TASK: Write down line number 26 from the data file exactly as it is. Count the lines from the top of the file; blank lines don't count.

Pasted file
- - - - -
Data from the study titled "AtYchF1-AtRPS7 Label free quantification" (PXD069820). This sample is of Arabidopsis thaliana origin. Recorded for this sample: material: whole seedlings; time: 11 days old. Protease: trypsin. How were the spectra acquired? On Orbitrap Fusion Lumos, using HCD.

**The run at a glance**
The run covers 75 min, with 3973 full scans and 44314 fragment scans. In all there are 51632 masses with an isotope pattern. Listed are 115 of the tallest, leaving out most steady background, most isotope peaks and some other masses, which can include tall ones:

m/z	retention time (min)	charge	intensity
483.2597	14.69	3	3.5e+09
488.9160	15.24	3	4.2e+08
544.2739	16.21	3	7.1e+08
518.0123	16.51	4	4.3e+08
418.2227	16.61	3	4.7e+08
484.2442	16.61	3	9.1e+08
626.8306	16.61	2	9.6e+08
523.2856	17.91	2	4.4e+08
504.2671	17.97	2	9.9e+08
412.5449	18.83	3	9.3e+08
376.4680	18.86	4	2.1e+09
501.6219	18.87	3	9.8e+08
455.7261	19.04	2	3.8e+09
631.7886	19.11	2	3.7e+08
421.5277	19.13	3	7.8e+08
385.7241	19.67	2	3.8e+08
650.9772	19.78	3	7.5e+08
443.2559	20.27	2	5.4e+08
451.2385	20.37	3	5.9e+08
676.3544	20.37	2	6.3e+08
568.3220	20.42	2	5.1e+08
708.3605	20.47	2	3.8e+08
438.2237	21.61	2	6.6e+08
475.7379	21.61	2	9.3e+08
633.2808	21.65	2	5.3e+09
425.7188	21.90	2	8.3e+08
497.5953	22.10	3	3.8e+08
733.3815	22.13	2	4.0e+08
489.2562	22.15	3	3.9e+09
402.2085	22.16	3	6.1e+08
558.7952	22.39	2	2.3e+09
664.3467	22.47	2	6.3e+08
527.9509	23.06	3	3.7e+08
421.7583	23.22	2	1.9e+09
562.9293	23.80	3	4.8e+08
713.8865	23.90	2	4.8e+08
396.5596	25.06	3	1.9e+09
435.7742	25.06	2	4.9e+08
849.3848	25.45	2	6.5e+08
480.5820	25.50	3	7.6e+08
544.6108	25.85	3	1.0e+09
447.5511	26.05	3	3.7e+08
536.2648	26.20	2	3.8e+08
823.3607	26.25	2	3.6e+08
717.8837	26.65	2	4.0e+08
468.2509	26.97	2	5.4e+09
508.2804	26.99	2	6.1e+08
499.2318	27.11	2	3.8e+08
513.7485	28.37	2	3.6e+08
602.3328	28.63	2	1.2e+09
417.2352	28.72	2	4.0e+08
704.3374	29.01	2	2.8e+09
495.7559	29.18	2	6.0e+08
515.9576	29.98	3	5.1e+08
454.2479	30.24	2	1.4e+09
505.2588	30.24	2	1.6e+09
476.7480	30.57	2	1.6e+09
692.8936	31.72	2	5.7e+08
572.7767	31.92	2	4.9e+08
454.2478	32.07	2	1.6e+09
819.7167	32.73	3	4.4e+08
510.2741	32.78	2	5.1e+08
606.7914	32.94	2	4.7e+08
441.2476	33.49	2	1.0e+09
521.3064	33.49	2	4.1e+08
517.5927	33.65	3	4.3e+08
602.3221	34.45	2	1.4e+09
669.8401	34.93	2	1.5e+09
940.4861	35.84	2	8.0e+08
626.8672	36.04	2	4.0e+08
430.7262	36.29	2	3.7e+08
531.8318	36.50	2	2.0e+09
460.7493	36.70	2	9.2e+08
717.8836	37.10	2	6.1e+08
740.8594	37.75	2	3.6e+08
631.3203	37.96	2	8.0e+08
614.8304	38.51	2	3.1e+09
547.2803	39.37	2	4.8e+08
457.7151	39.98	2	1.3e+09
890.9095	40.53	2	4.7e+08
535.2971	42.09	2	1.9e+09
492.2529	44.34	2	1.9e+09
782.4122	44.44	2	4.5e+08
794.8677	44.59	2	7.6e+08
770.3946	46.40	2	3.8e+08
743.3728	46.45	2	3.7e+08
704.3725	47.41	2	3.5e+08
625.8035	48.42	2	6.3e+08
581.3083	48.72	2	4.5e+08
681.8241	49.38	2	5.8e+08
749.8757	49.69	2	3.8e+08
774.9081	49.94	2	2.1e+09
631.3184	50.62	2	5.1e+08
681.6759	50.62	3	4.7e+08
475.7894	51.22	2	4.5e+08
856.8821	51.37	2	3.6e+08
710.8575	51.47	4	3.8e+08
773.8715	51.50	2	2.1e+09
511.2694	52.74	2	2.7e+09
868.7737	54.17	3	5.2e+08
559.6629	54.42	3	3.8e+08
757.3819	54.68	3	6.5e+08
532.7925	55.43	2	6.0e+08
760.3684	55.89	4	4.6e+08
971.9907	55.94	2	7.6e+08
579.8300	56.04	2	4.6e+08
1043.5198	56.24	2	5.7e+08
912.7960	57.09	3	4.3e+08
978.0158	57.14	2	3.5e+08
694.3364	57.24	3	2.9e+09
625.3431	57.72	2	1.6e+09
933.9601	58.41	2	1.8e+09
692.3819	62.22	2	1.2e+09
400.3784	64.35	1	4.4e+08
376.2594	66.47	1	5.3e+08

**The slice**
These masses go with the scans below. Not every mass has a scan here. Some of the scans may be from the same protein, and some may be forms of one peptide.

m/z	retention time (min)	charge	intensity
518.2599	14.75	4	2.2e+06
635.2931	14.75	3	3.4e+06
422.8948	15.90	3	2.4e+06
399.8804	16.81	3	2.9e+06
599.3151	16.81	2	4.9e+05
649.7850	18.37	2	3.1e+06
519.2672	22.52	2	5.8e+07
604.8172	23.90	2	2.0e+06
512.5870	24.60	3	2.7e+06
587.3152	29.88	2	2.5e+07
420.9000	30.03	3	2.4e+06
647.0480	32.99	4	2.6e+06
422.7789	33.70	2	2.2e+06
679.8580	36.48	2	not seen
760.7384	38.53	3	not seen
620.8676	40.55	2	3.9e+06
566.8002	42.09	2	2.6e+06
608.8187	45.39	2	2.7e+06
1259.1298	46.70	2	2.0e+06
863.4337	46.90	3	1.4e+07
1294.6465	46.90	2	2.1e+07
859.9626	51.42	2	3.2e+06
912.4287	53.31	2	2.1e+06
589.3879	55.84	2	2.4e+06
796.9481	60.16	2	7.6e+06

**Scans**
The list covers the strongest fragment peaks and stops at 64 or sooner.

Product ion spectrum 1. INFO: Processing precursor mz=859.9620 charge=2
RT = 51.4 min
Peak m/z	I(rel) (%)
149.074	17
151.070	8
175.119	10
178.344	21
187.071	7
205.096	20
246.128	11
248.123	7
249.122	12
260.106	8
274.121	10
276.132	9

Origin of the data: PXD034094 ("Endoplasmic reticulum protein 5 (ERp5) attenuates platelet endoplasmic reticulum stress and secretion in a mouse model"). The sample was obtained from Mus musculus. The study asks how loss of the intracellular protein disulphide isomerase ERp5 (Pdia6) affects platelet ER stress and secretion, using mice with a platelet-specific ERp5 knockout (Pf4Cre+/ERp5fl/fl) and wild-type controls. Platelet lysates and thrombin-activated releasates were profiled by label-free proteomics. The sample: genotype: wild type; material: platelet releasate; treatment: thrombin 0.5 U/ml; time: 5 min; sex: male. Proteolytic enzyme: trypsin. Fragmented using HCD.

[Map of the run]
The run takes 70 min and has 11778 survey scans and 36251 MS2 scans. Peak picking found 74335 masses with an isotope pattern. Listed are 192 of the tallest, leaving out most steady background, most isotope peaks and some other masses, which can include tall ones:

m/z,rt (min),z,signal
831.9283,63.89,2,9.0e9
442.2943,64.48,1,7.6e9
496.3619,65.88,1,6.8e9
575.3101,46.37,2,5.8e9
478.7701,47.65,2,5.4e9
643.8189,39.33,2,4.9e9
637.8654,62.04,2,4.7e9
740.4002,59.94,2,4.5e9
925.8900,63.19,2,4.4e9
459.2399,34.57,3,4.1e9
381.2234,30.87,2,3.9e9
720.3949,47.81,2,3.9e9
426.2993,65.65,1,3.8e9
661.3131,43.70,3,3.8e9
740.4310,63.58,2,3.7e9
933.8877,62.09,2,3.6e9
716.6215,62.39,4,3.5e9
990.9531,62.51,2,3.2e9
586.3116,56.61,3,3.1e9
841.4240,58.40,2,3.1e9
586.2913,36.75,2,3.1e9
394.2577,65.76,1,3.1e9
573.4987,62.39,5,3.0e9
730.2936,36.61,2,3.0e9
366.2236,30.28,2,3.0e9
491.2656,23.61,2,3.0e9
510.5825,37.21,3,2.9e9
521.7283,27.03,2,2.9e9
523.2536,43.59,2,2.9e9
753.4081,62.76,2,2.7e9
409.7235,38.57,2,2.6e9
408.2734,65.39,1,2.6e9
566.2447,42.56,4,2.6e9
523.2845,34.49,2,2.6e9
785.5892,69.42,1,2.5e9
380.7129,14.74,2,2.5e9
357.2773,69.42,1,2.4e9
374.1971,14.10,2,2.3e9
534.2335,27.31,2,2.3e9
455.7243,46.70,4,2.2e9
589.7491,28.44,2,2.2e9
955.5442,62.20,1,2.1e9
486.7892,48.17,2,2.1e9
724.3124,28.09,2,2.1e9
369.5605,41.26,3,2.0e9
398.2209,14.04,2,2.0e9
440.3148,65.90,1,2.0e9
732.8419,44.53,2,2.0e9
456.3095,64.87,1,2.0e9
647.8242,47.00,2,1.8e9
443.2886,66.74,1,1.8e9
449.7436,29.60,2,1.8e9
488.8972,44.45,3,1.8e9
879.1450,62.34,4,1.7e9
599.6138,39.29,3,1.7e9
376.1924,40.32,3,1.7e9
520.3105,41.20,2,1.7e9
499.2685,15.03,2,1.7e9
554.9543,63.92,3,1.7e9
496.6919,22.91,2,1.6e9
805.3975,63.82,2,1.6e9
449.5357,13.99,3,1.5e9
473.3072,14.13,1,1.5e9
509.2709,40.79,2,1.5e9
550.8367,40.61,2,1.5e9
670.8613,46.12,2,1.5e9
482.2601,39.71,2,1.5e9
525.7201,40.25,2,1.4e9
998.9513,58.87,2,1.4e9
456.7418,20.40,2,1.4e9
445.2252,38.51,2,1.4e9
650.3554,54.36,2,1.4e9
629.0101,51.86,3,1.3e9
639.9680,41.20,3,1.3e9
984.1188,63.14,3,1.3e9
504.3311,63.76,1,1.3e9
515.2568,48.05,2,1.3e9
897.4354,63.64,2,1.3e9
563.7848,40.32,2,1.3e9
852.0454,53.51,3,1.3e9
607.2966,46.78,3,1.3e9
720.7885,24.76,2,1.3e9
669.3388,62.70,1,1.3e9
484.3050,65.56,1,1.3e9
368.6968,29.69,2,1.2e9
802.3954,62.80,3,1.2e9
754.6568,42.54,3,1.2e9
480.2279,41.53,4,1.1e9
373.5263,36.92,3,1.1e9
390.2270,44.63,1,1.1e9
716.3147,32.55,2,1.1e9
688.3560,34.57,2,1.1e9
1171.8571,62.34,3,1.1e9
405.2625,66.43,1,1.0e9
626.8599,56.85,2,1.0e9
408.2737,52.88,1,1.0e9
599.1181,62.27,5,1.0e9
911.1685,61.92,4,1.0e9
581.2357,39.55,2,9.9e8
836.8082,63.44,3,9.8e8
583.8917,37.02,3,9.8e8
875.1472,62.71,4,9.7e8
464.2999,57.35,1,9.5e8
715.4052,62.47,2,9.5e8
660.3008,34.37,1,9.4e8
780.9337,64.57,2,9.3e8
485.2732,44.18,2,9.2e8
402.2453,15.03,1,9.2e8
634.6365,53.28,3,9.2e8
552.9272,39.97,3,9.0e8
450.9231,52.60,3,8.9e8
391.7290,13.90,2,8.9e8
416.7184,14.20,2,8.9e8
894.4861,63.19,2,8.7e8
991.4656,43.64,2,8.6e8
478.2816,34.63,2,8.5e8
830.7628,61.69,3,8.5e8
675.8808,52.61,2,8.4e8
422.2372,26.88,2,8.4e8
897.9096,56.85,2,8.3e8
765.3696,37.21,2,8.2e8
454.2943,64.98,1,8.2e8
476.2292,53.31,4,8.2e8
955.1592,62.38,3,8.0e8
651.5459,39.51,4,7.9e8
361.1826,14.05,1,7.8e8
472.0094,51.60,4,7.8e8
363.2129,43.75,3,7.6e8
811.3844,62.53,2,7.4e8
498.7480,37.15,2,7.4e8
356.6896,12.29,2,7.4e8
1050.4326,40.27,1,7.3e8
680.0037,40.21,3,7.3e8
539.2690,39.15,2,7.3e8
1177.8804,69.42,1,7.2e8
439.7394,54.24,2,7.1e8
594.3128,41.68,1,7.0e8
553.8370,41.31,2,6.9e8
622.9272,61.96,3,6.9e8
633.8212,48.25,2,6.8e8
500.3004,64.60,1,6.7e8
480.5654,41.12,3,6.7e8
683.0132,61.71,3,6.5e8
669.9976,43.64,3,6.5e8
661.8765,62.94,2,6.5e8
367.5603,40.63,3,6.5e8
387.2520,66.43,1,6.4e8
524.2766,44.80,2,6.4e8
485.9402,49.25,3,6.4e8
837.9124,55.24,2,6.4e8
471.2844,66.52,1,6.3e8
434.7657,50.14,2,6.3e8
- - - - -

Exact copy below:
708.3605	20.47	2	3.8e+08